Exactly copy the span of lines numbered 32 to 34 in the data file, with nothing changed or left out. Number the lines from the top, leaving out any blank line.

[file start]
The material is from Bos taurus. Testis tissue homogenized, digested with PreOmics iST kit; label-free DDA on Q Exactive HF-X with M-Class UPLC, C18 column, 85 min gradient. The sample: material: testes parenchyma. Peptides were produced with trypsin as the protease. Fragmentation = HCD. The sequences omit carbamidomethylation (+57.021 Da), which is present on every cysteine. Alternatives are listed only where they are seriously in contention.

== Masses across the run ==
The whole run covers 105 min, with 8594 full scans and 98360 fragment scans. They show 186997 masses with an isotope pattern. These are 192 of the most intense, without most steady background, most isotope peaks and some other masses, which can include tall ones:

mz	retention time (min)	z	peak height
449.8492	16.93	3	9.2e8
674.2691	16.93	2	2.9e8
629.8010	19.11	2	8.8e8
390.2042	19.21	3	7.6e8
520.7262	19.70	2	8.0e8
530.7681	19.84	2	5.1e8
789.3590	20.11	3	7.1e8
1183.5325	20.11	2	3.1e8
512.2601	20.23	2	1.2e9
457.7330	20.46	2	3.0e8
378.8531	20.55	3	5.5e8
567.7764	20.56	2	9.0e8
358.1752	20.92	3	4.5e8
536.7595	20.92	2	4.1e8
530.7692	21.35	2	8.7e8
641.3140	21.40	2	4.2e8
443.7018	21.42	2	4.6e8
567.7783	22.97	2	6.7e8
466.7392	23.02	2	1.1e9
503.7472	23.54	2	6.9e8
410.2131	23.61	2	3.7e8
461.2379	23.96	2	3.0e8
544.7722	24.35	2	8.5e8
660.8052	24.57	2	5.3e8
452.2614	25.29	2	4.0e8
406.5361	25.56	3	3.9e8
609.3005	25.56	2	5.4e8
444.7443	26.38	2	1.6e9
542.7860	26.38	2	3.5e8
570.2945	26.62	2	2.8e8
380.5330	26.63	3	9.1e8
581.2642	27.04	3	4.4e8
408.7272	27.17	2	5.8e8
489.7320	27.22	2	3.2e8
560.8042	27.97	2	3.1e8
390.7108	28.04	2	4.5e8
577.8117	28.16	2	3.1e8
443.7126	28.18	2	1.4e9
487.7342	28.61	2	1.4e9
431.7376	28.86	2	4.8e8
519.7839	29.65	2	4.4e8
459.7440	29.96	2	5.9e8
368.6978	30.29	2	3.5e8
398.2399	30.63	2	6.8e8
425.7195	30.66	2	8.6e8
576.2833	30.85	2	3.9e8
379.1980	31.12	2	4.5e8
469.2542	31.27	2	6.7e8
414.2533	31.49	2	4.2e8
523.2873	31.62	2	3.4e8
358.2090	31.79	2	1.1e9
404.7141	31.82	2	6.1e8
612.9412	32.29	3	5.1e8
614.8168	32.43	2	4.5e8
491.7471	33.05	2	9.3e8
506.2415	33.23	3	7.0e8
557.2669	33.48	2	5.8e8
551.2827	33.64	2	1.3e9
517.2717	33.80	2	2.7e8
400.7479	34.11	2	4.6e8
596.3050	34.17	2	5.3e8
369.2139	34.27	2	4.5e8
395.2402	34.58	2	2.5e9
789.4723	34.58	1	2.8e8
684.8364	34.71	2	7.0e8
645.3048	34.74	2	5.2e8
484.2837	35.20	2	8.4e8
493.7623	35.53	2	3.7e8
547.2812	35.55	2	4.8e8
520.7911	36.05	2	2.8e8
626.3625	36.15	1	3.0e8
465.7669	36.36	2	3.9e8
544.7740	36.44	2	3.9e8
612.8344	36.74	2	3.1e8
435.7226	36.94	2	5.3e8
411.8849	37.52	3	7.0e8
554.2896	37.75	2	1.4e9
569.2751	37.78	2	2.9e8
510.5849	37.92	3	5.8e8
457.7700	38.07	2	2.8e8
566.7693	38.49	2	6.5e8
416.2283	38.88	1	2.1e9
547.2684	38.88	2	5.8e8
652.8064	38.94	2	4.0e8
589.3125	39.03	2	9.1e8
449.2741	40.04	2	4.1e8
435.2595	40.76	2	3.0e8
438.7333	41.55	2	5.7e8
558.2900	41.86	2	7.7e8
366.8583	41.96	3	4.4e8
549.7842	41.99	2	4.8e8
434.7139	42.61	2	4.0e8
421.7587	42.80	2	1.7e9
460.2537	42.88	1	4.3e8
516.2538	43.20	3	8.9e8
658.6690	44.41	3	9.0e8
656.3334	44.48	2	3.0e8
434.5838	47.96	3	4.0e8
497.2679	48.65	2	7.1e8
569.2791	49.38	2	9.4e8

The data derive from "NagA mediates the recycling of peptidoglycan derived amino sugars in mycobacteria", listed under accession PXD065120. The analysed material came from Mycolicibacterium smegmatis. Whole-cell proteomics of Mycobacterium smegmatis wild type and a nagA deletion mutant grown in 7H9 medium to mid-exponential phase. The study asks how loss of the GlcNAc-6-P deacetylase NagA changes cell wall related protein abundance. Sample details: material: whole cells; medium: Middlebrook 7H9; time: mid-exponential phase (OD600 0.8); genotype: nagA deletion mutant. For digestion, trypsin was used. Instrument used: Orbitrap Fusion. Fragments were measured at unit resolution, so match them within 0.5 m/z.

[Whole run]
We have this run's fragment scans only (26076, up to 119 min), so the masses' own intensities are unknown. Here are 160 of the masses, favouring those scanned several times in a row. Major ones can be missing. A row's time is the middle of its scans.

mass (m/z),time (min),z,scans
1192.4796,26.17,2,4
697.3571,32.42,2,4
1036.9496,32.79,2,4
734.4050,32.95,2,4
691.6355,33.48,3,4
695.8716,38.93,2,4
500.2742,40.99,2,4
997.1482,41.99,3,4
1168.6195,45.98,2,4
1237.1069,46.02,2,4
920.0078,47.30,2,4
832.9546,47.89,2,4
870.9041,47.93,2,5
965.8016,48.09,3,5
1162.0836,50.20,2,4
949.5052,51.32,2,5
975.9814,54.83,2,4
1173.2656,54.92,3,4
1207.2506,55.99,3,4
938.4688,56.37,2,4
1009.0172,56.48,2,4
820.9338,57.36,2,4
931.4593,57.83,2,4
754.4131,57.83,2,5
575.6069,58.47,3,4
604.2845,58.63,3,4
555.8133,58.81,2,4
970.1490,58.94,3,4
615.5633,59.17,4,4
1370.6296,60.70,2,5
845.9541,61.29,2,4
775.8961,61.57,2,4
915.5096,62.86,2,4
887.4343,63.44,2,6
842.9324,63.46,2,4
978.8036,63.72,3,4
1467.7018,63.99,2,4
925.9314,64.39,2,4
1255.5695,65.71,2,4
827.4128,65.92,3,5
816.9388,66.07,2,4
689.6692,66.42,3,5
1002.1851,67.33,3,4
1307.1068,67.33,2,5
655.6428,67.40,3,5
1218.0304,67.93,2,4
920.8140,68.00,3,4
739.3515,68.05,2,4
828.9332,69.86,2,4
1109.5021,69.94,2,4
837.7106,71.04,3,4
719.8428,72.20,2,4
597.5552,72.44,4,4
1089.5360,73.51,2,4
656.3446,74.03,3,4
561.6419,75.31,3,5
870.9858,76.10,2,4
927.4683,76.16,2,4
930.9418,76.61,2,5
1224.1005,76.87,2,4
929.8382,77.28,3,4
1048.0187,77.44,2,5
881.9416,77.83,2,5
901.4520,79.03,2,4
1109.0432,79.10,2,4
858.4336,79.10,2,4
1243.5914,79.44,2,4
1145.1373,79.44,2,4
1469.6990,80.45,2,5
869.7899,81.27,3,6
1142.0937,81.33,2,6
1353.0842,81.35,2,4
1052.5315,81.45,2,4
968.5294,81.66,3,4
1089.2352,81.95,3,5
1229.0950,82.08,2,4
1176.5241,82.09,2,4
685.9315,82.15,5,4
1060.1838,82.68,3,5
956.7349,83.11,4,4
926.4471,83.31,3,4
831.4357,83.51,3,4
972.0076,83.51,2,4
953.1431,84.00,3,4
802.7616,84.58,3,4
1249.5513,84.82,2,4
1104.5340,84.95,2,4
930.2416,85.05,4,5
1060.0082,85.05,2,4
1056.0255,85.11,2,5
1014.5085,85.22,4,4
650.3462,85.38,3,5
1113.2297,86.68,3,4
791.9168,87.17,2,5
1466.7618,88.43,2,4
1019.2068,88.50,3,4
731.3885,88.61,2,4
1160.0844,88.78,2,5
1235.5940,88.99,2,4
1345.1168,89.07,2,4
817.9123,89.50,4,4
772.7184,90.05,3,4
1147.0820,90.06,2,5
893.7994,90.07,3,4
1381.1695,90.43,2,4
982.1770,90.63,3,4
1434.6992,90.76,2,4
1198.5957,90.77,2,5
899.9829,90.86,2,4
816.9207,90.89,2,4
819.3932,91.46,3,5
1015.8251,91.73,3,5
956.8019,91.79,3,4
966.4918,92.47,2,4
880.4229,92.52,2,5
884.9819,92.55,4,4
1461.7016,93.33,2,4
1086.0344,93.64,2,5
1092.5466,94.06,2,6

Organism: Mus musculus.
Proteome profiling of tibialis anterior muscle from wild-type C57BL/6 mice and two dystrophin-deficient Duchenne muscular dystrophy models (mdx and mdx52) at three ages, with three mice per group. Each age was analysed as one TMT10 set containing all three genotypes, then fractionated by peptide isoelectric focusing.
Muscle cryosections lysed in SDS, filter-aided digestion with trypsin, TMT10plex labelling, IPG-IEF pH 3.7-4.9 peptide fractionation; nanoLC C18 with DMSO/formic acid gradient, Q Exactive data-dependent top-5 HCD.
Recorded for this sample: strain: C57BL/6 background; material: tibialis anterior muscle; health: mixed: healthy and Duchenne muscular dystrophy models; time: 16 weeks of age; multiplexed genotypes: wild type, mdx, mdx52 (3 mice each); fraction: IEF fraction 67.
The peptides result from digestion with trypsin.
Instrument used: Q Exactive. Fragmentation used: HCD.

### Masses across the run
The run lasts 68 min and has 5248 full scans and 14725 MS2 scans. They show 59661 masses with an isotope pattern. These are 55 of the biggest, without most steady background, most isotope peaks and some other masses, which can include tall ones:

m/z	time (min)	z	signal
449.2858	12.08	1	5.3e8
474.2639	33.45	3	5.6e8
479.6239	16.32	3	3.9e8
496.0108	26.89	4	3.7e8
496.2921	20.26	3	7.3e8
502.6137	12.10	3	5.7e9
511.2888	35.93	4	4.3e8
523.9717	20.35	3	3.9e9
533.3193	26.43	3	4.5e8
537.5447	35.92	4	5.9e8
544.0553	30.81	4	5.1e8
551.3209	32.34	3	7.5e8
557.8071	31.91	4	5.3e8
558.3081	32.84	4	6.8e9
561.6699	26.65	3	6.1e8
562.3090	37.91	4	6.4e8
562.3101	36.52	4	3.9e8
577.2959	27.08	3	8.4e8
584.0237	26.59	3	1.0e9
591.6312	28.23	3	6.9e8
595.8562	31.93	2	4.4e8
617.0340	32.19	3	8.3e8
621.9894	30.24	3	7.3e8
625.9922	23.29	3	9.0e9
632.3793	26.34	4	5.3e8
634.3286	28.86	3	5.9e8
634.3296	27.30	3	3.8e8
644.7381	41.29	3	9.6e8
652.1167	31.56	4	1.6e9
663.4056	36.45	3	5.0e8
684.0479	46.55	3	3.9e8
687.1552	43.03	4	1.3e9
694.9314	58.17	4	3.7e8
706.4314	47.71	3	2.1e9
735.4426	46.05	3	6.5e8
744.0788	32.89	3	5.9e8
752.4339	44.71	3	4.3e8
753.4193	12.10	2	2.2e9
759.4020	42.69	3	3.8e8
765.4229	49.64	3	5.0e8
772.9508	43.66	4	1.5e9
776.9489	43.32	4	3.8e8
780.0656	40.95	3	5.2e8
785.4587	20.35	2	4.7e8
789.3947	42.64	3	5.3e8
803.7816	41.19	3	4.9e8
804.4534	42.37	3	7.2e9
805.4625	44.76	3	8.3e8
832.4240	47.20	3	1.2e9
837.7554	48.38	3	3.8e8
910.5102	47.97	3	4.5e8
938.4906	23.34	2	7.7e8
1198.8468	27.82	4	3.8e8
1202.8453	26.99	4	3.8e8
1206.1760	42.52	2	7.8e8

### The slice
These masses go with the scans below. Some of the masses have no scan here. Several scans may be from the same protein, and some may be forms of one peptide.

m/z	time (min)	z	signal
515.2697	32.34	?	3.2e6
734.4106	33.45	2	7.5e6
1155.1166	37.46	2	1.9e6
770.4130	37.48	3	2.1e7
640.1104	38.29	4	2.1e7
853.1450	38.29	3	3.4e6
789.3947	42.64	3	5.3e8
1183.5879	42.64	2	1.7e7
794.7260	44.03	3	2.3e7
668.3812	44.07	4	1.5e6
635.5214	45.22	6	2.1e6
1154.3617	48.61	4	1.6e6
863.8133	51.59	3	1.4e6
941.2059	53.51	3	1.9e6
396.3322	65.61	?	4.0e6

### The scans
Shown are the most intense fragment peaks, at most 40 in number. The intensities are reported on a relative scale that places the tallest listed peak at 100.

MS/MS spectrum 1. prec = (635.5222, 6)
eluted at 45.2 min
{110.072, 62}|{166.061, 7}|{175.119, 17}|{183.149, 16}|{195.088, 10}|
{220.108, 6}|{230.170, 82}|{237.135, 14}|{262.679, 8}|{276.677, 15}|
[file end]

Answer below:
444.7443	26.38	2	1.6e9
542.7860	26.38	2	3.5e8
570.2945	26.62	2	2.8e8